by Julia Armfield Our women under the seaby CJ Hauser The Crane Womanand Ingrid Rojas Contreras’ The man who could move the clouds all are among the highest rated books of the week.
Presented by Bookmarks“Rotten Tomatoes for Books” by Lit Hub.
1. Our women under the sea by Julia Armfield
7 Rave • 2 Positive • 1 Mixed
Read Julia Armfield’s essay, “The Ocean is a Lesbian”, here
“I haven’t stopped dreaming Our women under the seasince I finished it… Julie Armfield’s first novel is sharp, atmospheric, dryly funny, sad, distinctive. If it does not appear on many charts, I will eat my hat… There are ecological undertones – we think of the rising tide, even if the climate crisis is not explicitly mentioned… Indeed, if the writing is an implacable requirement, Our women under the sea tends towards the unknowable, which can also be synonymous with death or strangeness. There is an almost spiritual infinity in his quest. Like all good novels, it goes deep, then deeper.
–Niamh Donnelly (Irish weather)
2. The poet’s house by John Thompson
4 Rave • 3 Positive
Read an excerpt from The poet’s house here
“…a funny, closely-watched coming-of-age story about an insecure young woman drawn into a shimmering clique of poets; it’s also a wise story about the corrosive power of shame and the overriding fear of appearing stupid, simplistic and sentimental… Thompson is such a nuanced writer that she avoids “either/or” categories. Like most people, the larger-than-life Viridian is many things at once: a prima donna, sure, and a bit manipulative, but also a sincere mentor. Writing through Carla’s perspective gives the alert Thompson the opportunity to pin down the microaggressions and misunderstandings of social class that crop up again and again in conversations with Viridian’s coterie, who literally speak a different language… As absorbing as this plot is, however, it’s Thompson’s charged portrayal of Carla’s hazy desire to be more that fuels this story and makes it so emotionally resonant. The poet’s houseas I said, is a keeper.
–Maureen Corrigan (NPR)
3. The Black Conch Mermaid by Monique Roffey
2 Rave • 6 Positive
Read an essay by Monique Roffey here
“The language of this tale… is what makes it sing… Within this allegory is the idea that oppression takes different forms, but whether it is based on racial, gender or ecological prejudice, it always stems from insecurities of the oppressor. Feminist motifs are amplified by role reversals and literary parallels…Aycayia makes them – and us – newly aware of historical injustice, capturing it in a flash from its tail.
–Anna Aslanian (Times Literary Supplement)
1. The Crane Woman by CJ Hauser
6 Rave • 4 Positives • 1 Casserole
“That’s what makes this book both universal and exciting. It’s about breaking habits, consciously developing agency over one’s own destiny, and the relief, wonder, and even joy that might follow that grief…Hauser builds his life inventory from deconstructed personal stories, resulting in a rich reading experience like a complicated dessert, not to be gulped down but to be savored in small bites. As she meanders through her personal history, she strings together the scenes without excessive connective tissue… She trusts us to follow and get the gist… A delightfully wide assortment of literary and cultural digressions enrich Hauser’s musings, making her book great fun . in an intelligent and melancholic way… The stories may be different for each of us, but the patterns reveal what we have in common as human beings. What a vital sense of connection both writer and reader get from the experience…there is more to this memoir in the essays than just breakups and so much more to the book than the essay that started it all. An intellectually vigorous and emotionally resonant account of how a self is created over time, The Crane Womanwill satisfy and inspire anyone who has ever wondered, “How did I get here and what happens now?”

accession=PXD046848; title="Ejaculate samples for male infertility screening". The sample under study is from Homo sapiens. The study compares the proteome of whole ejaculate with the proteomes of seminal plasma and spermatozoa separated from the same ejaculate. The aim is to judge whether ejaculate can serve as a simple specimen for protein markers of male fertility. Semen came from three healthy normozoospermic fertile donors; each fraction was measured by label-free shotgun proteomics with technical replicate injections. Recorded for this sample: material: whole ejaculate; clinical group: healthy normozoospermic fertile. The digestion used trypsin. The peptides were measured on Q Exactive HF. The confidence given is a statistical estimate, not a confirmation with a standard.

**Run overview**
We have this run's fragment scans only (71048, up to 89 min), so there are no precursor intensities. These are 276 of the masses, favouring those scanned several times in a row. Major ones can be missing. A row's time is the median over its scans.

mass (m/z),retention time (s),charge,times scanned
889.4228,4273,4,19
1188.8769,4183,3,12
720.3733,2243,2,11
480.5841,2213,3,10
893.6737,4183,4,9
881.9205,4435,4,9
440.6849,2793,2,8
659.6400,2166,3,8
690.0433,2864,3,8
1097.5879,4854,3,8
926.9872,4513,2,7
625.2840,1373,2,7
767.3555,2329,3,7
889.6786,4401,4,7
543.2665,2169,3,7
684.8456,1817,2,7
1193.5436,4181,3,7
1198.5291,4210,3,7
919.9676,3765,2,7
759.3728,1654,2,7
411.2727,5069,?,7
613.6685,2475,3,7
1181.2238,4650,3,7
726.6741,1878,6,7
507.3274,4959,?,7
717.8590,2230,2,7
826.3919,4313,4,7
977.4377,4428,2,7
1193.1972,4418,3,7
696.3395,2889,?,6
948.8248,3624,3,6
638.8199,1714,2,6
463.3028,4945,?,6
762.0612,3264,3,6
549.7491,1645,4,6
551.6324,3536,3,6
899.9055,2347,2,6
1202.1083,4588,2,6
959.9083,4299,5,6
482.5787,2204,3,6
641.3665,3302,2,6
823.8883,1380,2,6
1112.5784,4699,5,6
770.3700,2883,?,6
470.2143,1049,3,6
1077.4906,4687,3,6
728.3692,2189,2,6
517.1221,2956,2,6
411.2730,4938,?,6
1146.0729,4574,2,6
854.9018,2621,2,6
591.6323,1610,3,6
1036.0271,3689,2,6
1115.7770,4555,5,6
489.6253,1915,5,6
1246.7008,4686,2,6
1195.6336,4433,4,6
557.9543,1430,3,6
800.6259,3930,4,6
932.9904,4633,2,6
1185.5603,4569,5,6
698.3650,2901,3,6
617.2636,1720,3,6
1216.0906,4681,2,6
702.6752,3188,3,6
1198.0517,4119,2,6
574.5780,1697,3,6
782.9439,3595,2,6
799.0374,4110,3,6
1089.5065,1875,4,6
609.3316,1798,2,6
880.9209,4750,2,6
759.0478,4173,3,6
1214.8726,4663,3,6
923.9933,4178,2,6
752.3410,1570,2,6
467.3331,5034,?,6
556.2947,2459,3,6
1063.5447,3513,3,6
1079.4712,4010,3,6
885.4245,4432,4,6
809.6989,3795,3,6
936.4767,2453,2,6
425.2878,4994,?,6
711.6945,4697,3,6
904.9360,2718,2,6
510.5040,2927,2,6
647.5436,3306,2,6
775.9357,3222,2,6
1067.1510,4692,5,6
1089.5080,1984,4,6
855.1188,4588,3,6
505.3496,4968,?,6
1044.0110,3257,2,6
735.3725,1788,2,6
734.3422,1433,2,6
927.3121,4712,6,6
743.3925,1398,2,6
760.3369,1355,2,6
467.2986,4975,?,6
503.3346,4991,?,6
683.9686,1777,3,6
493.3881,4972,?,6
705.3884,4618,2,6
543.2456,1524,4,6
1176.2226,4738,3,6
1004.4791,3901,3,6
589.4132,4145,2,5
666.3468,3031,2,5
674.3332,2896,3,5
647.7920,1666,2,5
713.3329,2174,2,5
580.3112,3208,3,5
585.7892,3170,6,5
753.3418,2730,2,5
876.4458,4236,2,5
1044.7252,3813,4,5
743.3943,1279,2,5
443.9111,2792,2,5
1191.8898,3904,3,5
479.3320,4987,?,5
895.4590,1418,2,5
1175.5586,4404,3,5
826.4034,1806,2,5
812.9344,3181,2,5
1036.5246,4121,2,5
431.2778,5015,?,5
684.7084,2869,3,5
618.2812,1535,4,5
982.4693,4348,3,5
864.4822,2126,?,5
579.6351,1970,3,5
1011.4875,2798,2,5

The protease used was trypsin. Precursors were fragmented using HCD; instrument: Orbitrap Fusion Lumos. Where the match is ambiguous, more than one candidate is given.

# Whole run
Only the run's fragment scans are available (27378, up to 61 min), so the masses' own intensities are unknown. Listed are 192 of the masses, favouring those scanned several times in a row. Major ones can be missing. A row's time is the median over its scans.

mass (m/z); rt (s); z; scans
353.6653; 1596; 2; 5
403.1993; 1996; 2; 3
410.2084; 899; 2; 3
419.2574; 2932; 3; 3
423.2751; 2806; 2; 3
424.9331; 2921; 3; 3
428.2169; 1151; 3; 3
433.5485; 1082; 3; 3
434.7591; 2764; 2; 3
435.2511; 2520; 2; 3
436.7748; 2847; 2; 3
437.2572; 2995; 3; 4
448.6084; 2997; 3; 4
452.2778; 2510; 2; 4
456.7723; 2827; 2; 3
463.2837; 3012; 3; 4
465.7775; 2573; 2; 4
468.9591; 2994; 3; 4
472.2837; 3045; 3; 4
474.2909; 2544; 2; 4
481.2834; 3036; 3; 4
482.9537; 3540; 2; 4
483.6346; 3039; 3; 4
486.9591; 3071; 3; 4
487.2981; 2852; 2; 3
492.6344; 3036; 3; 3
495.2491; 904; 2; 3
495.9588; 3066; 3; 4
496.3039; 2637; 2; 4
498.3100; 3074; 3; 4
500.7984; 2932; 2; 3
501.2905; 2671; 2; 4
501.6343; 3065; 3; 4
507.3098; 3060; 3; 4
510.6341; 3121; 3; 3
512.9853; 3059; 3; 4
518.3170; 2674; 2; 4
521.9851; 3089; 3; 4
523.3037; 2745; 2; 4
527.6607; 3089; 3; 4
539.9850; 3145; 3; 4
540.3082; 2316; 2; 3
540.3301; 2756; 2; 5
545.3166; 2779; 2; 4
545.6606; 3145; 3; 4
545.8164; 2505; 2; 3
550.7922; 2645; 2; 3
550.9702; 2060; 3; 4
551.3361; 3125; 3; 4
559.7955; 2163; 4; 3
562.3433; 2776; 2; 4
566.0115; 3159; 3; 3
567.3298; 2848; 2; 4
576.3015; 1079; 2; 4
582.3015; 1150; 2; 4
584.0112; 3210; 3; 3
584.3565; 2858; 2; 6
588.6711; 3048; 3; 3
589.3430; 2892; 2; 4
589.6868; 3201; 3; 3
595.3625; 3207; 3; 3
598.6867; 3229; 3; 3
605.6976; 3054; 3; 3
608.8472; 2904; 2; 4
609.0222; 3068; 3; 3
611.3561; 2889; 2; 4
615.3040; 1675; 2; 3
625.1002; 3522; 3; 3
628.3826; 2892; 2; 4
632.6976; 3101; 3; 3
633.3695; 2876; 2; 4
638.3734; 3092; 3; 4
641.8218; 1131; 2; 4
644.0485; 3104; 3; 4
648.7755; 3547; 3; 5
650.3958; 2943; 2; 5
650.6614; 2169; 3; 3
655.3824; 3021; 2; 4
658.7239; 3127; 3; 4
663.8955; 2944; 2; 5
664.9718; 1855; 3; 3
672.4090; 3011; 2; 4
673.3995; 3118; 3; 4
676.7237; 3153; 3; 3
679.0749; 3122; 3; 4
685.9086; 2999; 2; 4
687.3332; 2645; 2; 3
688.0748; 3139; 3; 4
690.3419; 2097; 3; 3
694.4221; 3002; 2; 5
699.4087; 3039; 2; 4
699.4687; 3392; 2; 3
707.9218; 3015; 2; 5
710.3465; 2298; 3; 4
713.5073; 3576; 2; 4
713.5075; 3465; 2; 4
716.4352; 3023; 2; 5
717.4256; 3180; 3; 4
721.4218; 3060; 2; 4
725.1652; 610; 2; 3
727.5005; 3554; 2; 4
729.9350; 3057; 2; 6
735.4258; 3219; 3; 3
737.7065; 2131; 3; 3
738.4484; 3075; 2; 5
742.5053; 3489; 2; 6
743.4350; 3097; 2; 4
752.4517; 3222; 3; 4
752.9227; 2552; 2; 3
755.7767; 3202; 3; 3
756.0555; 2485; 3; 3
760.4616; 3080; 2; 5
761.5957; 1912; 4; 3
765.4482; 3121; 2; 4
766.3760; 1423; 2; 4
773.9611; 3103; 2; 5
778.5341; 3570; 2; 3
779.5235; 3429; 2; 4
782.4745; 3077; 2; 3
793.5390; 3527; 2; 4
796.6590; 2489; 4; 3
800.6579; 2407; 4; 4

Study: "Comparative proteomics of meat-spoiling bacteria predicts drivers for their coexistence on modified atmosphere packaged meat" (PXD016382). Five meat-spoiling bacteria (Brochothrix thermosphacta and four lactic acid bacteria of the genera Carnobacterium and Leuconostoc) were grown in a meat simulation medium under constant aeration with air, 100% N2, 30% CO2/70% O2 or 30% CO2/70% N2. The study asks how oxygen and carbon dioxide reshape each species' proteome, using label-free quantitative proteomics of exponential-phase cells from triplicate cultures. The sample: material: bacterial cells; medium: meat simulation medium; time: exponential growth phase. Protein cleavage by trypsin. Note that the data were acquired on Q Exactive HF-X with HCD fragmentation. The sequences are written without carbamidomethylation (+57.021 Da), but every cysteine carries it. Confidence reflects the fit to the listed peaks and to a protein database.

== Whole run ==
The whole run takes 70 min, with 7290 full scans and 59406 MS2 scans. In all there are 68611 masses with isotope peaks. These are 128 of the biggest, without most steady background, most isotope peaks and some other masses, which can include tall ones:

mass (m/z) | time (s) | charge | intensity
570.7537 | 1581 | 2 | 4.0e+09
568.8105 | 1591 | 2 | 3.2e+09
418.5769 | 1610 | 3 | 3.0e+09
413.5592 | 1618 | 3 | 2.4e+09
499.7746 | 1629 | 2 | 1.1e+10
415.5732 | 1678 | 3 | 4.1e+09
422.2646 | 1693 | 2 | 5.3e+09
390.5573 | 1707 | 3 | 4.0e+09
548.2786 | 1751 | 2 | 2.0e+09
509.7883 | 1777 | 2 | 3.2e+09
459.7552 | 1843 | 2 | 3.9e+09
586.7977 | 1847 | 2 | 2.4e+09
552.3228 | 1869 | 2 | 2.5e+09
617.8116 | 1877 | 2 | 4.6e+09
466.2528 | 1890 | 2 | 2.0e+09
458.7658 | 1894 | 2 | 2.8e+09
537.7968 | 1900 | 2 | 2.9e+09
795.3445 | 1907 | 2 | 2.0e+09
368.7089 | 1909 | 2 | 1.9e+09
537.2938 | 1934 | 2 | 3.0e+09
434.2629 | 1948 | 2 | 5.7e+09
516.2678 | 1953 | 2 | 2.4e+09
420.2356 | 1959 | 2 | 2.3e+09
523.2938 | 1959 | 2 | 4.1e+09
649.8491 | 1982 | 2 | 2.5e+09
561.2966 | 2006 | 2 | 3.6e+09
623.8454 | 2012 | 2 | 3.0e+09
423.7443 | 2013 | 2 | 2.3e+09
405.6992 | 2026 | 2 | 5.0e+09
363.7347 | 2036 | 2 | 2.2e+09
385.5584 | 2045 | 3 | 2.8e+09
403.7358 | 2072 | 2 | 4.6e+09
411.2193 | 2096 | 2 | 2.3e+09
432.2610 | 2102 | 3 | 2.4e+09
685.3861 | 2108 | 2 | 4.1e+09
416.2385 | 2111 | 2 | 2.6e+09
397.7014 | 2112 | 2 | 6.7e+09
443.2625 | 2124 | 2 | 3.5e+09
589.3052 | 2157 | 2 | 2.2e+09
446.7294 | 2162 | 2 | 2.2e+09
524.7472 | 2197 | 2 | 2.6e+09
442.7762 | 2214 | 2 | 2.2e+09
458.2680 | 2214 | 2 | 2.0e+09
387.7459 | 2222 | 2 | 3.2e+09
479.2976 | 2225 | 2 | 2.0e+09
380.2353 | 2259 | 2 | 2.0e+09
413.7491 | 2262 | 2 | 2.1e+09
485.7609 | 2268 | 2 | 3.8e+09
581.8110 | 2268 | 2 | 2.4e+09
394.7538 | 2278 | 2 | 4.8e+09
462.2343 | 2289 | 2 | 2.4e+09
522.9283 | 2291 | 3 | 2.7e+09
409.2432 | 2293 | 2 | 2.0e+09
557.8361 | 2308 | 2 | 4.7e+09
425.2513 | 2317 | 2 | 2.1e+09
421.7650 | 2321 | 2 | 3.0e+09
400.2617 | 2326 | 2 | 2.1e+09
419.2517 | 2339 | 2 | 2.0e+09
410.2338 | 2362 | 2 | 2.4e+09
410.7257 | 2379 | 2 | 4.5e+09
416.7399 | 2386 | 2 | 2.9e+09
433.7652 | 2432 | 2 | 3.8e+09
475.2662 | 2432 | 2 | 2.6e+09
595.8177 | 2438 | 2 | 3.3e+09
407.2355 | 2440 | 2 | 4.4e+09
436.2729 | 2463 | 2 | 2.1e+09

–Mary Laura Philpott (The New York Times book review)
2. The man who could move the clouds by Ingrid Rojas Contreras
4 Rave • 3 Positive
“Striking… What adds even more substance to this personal story is that the book shines on issues such as the collision between the Old World and the New, pitting indigenous spirituality against institutionalized religion, and their different approaches to medicine… Readers expect a conventional approach. memoirs will either be unconvinced by Rojas Contreras’ circular storytelling and frank presentation of the fantastic as fact, or they will find it appealing because such an unusual story demands a distinctive narrative approach… Beautifully written and layered, a thought-provoking act recovery and self-discovery. »
–Rigoberto Gonzalez (The San Francisco Chronicle)
3. Polls: Traveling with Whales by Doreen Cunningham
3 Rave • 3 Positive
Read an excerpt from Surveys here
“Cunningham brings insight and flair about him. Her tale of climate change denial is hard-hitting and her encounters with the Iñupiat bring her to the front lines of the effects of climate change…The many threads of the book are intertwined…The story of her enduring love for Billy brings the narrative to a moving conclusion. But for all the beauty of his more personal meditations, Surveys is also, inevitably, a story of survival in the face of environmental destruction; face an uncertain future.
–Yvonne Reddick (Times Literary Supplement)